Next Left is rather committed to the right to reply, particularly given the elevated nature of much of our readership.(See Stuart's rather excellent post earlier on liberalisms and communitarianisms, to which Jonathan Rutherford has offered an interesting response in the comments thread).
So here is Phillip's encyclical to the Fabians:
"I wish you would stop trying to misrepresent me about the 14th vs the 21st century: I never said that. I said that history isn't always progressive and that one century isn't self-evidently and always an advance on the former - in fact thinking like this is foolish and blinds one to what is lost and what is gained. Saying what is new is always best is just as stupid as saying what is past was always better. We need an account of the good to judge the past and the future and indeed without such there is no politics of the present.
Secondly, I am not illiberal. My main point is a philosophical and historical one that liberty (which I believe in) is not produced from liberalism. Indeed my intellectual argument is that that pure liberalism or liberalism as first philosophy cannot produce liberty - indeed it produces an anarchic individualism that requires a surveillance state. Thus liberalism produces the very thing it seeks to avoid: an authoritarian individual and an absolutist state. This is a serious point and to have it charactured as anti-liberal is either an inane misreading or an outright misrepresentation. In fact liberalism is not liberal at all."
I don't entirely accept the first point, simply because Phillip's refusal to accept this as a sensible question - it was something of a knockabout debating point - was really rather fairly reported in my post about this, where I wrote:
Pushed later, he refused to play. He had some good arguments for refusing to express a preference between medieval times and modernity. It was simply ahistoric to put the question in those terms. In any event, if the route to the 21st century had to be through the horrors of the 20th, then he would prefer not to get here.
On an earlier occasion, what Blond had written about the need to recover and update the medieval model of plural and local power relations, corrupted from the 14th century onwards, was this:
The late middle ages especially were marked by a vast plurality of horizontal relationships, often overlapping, and a myriad of reciprocal and mutual duties and responsibilities. Likewise it is right that a medieval network of a predominantly horizontal communal and social order, exemplified by the church but also including guilds and agrarian communities organised around differential property relationships, was destroyed by the new vertical "secular monarchs". From the 14th century on, they asserted their power and corrupted a pre-existing highly plural and reciprocal community with demands for top-down allegiance, authority and control. Updating and recovering this earlier medieval model for the modern age is of course the task.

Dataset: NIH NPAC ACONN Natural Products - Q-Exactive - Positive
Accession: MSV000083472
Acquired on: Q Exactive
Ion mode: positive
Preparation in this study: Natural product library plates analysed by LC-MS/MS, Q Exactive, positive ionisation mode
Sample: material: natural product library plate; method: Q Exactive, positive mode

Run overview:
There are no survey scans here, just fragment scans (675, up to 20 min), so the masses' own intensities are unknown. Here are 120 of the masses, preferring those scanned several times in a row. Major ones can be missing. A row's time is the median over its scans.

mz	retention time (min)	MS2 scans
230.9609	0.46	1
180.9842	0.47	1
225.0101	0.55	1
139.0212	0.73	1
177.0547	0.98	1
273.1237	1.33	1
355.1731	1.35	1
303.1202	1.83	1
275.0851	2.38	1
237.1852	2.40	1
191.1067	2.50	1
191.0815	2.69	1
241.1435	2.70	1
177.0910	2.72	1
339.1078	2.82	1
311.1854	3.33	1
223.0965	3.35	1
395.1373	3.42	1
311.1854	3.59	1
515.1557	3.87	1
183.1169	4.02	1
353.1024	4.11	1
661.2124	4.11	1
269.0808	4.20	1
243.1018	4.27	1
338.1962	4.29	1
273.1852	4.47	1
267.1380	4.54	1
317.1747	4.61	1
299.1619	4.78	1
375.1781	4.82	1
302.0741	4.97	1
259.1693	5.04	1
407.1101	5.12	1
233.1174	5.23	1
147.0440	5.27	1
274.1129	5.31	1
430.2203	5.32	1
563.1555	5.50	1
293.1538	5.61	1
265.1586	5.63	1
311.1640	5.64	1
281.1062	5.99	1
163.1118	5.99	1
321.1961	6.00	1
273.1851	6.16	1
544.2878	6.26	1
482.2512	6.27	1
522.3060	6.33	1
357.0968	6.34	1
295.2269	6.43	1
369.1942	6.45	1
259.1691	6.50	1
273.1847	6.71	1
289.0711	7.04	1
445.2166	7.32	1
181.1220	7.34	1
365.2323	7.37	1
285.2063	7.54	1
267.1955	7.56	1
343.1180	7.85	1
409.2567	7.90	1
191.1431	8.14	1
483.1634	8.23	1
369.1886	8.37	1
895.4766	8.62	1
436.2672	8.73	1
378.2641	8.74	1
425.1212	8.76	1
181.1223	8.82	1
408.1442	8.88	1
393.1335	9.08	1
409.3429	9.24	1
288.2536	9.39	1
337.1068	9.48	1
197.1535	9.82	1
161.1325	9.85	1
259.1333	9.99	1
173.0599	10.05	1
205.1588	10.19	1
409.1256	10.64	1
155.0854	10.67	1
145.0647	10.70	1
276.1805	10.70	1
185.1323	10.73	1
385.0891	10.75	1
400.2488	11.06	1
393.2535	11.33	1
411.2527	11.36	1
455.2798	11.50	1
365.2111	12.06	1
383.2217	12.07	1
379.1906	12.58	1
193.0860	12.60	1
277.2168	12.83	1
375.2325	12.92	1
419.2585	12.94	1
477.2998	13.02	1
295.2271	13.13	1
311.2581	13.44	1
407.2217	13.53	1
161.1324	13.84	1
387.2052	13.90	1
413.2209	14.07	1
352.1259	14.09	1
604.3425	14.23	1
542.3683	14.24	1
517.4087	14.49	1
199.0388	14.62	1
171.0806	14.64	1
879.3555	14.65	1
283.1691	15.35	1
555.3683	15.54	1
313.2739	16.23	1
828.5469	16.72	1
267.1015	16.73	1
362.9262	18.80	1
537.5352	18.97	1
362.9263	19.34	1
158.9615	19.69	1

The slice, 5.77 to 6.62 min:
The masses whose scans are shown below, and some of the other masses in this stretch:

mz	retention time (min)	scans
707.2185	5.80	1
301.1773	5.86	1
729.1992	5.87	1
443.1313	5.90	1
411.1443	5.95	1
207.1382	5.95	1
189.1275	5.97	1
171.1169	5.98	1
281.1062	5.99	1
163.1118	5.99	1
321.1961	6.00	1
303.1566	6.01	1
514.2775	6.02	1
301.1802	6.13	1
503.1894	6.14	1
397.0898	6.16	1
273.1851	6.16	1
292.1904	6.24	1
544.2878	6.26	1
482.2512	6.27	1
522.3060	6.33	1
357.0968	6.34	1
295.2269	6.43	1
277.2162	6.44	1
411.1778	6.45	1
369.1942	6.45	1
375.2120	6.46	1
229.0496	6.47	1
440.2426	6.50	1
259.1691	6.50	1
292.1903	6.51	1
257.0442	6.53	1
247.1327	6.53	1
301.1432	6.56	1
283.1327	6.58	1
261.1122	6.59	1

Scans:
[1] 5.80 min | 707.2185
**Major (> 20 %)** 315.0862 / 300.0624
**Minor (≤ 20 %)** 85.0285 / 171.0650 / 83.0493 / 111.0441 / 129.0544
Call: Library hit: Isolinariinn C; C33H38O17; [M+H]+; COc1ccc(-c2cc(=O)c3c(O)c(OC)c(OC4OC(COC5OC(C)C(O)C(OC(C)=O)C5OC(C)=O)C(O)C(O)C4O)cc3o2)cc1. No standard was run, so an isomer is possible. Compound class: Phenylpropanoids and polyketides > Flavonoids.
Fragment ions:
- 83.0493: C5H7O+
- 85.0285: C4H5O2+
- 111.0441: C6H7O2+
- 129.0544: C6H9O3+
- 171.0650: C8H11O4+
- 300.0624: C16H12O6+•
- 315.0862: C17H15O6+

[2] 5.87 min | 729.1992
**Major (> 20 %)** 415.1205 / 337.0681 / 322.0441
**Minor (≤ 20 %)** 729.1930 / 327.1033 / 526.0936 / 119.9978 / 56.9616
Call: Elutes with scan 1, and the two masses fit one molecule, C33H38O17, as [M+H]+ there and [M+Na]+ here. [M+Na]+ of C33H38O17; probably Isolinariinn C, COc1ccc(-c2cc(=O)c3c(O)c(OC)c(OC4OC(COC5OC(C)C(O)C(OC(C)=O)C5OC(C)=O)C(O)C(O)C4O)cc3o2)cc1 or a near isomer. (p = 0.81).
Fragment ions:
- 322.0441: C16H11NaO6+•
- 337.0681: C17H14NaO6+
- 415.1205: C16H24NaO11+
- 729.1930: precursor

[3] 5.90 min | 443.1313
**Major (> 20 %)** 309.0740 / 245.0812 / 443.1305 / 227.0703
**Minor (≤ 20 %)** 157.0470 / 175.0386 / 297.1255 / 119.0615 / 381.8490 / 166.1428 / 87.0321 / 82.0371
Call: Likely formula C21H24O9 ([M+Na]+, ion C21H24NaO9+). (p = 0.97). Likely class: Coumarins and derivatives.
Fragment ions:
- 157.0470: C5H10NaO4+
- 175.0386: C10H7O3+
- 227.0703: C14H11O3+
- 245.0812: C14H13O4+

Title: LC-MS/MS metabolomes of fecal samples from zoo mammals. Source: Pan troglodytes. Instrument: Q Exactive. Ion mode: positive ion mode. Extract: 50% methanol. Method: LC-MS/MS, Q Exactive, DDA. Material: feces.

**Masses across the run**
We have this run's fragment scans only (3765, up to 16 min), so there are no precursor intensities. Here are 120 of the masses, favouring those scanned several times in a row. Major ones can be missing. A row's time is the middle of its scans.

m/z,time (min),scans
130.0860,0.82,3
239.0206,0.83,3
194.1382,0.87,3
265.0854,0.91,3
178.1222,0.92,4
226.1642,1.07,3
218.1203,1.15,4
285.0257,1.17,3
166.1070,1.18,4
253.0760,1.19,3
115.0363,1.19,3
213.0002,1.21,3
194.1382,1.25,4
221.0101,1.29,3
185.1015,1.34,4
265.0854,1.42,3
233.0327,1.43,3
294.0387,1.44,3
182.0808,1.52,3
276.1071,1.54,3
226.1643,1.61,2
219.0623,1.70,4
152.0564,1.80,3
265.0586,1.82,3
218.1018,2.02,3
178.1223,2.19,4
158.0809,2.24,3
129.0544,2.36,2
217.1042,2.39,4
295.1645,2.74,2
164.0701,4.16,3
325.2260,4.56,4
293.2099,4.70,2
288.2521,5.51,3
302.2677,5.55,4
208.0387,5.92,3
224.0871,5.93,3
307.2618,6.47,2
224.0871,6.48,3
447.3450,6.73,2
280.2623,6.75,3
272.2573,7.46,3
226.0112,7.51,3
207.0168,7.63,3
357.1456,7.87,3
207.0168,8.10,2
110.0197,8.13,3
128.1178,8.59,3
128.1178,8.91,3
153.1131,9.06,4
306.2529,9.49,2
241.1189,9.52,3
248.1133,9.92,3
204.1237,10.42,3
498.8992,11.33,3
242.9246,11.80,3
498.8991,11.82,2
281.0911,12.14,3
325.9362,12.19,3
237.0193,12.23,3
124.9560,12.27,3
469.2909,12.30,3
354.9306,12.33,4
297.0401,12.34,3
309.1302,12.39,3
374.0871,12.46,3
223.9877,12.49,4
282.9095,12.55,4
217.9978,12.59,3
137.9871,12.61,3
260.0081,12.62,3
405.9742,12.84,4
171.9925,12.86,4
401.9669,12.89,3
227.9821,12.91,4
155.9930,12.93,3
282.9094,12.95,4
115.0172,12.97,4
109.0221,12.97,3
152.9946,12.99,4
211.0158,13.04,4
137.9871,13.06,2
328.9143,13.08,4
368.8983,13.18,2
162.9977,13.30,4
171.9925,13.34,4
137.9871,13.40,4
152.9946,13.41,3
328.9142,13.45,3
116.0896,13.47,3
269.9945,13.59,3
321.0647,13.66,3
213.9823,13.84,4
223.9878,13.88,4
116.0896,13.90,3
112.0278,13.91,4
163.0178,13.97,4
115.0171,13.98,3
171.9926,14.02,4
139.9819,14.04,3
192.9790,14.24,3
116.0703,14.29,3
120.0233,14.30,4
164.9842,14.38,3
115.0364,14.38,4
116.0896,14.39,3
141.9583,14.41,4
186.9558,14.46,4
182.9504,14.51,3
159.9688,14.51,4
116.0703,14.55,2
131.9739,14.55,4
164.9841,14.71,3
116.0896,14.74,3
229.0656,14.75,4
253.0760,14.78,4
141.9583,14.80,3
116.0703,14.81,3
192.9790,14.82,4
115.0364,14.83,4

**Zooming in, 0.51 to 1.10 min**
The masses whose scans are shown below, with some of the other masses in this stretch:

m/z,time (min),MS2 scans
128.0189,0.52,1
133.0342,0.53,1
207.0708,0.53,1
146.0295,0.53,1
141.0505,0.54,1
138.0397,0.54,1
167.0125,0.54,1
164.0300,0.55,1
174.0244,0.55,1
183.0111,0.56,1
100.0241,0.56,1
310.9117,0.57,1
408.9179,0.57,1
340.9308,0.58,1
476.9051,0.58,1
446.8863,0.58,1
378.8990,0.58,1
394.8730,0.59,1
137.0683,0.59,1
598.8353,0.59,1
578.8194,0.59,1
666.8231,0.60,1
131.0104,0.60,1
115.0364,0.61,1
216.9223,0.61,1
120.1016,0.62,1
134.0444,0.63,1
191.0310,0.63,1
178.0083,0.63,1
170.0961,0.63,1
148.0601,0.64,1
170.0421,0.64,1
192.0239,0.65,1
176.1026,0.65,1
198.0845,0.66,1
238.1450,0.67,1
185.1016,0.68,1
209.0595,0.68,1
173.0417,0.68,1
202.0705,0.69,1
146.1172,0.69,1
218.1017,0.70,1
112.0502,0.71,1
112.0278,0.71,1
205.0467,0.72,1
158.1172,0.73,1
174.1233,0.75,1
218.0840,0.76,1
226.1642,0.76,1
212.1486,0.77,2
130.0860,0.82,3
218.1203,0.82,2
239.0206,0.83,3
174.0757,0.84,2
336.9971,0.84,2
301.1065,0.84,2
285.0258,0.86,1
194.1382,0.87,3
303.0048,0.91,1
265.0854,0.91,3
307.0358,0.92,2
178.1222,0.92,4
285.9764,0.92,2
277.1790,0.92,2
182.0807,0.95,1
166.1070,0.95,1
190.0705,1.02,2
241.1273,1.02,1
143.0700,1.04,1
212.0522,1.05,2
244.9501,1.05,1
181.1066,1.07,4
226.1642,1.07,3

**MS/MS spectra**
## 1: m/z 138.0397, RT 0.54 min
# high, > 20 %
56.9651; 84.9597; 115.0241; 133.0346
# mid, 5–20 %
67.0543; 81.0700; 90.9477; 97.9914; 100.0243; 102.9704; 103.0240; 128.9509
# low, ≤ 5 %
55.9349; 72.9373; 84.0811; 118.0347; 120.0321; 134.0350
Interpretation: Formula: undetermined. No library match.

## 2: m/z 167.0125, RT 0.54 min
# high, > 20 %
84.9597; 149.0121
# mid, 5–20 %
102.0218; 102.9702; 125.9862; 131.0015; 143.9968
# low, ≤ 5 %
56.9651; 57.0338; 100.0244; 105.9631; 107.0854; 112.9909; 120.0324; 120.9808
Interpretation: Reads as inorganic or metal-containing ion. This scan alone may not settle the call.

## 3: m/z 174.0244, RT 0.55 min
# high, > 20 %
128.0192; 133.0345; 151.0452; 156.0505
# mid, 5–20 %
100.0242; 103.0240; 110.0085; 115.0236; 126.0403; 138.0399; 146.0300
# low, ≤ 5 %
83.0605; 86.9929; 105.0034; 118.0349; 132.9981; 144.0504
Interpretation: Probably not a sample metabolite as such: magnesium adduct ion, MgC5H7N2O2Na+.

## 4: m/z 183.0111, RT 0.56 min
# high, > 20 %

Still, while it was fun while it lasted, it may now be time to think of a new point.
On the inane misreading of Blond's critique of liberalism, and his argument about who is and is not liberal, I do admit to being slightly lost.
I think I have called the Red Toryism "anti-liberal" rather than illiberal, following Jonathan Derbyshire's excellent ( New Statesman profile of Blond).
Blond's argument is that he is anti-liberalism but the true liberal, because it is liberalism which is illiberal and not liberal.
(Or, as Stuart wrote earlier, "a nihilist liberal politics of arbitrary freedom must be replaced with one of collective morality’).
Those liberals who reject the Red Tory account of liberalism often make a similar charge back.
So the Red Tories and the "liberals" seem clear about what conceptual territory they wish to stake claim to, and also to deny that their opponents have a valid claim to it. This appears to be a pretty foundational dispute about what liberty means.
So whose liberalism is it anyway?
Could a Phillip Blond- Richard Reeves prize bout help to settle the question?
A good moment to hand back to the studio, and Dr Stuart White.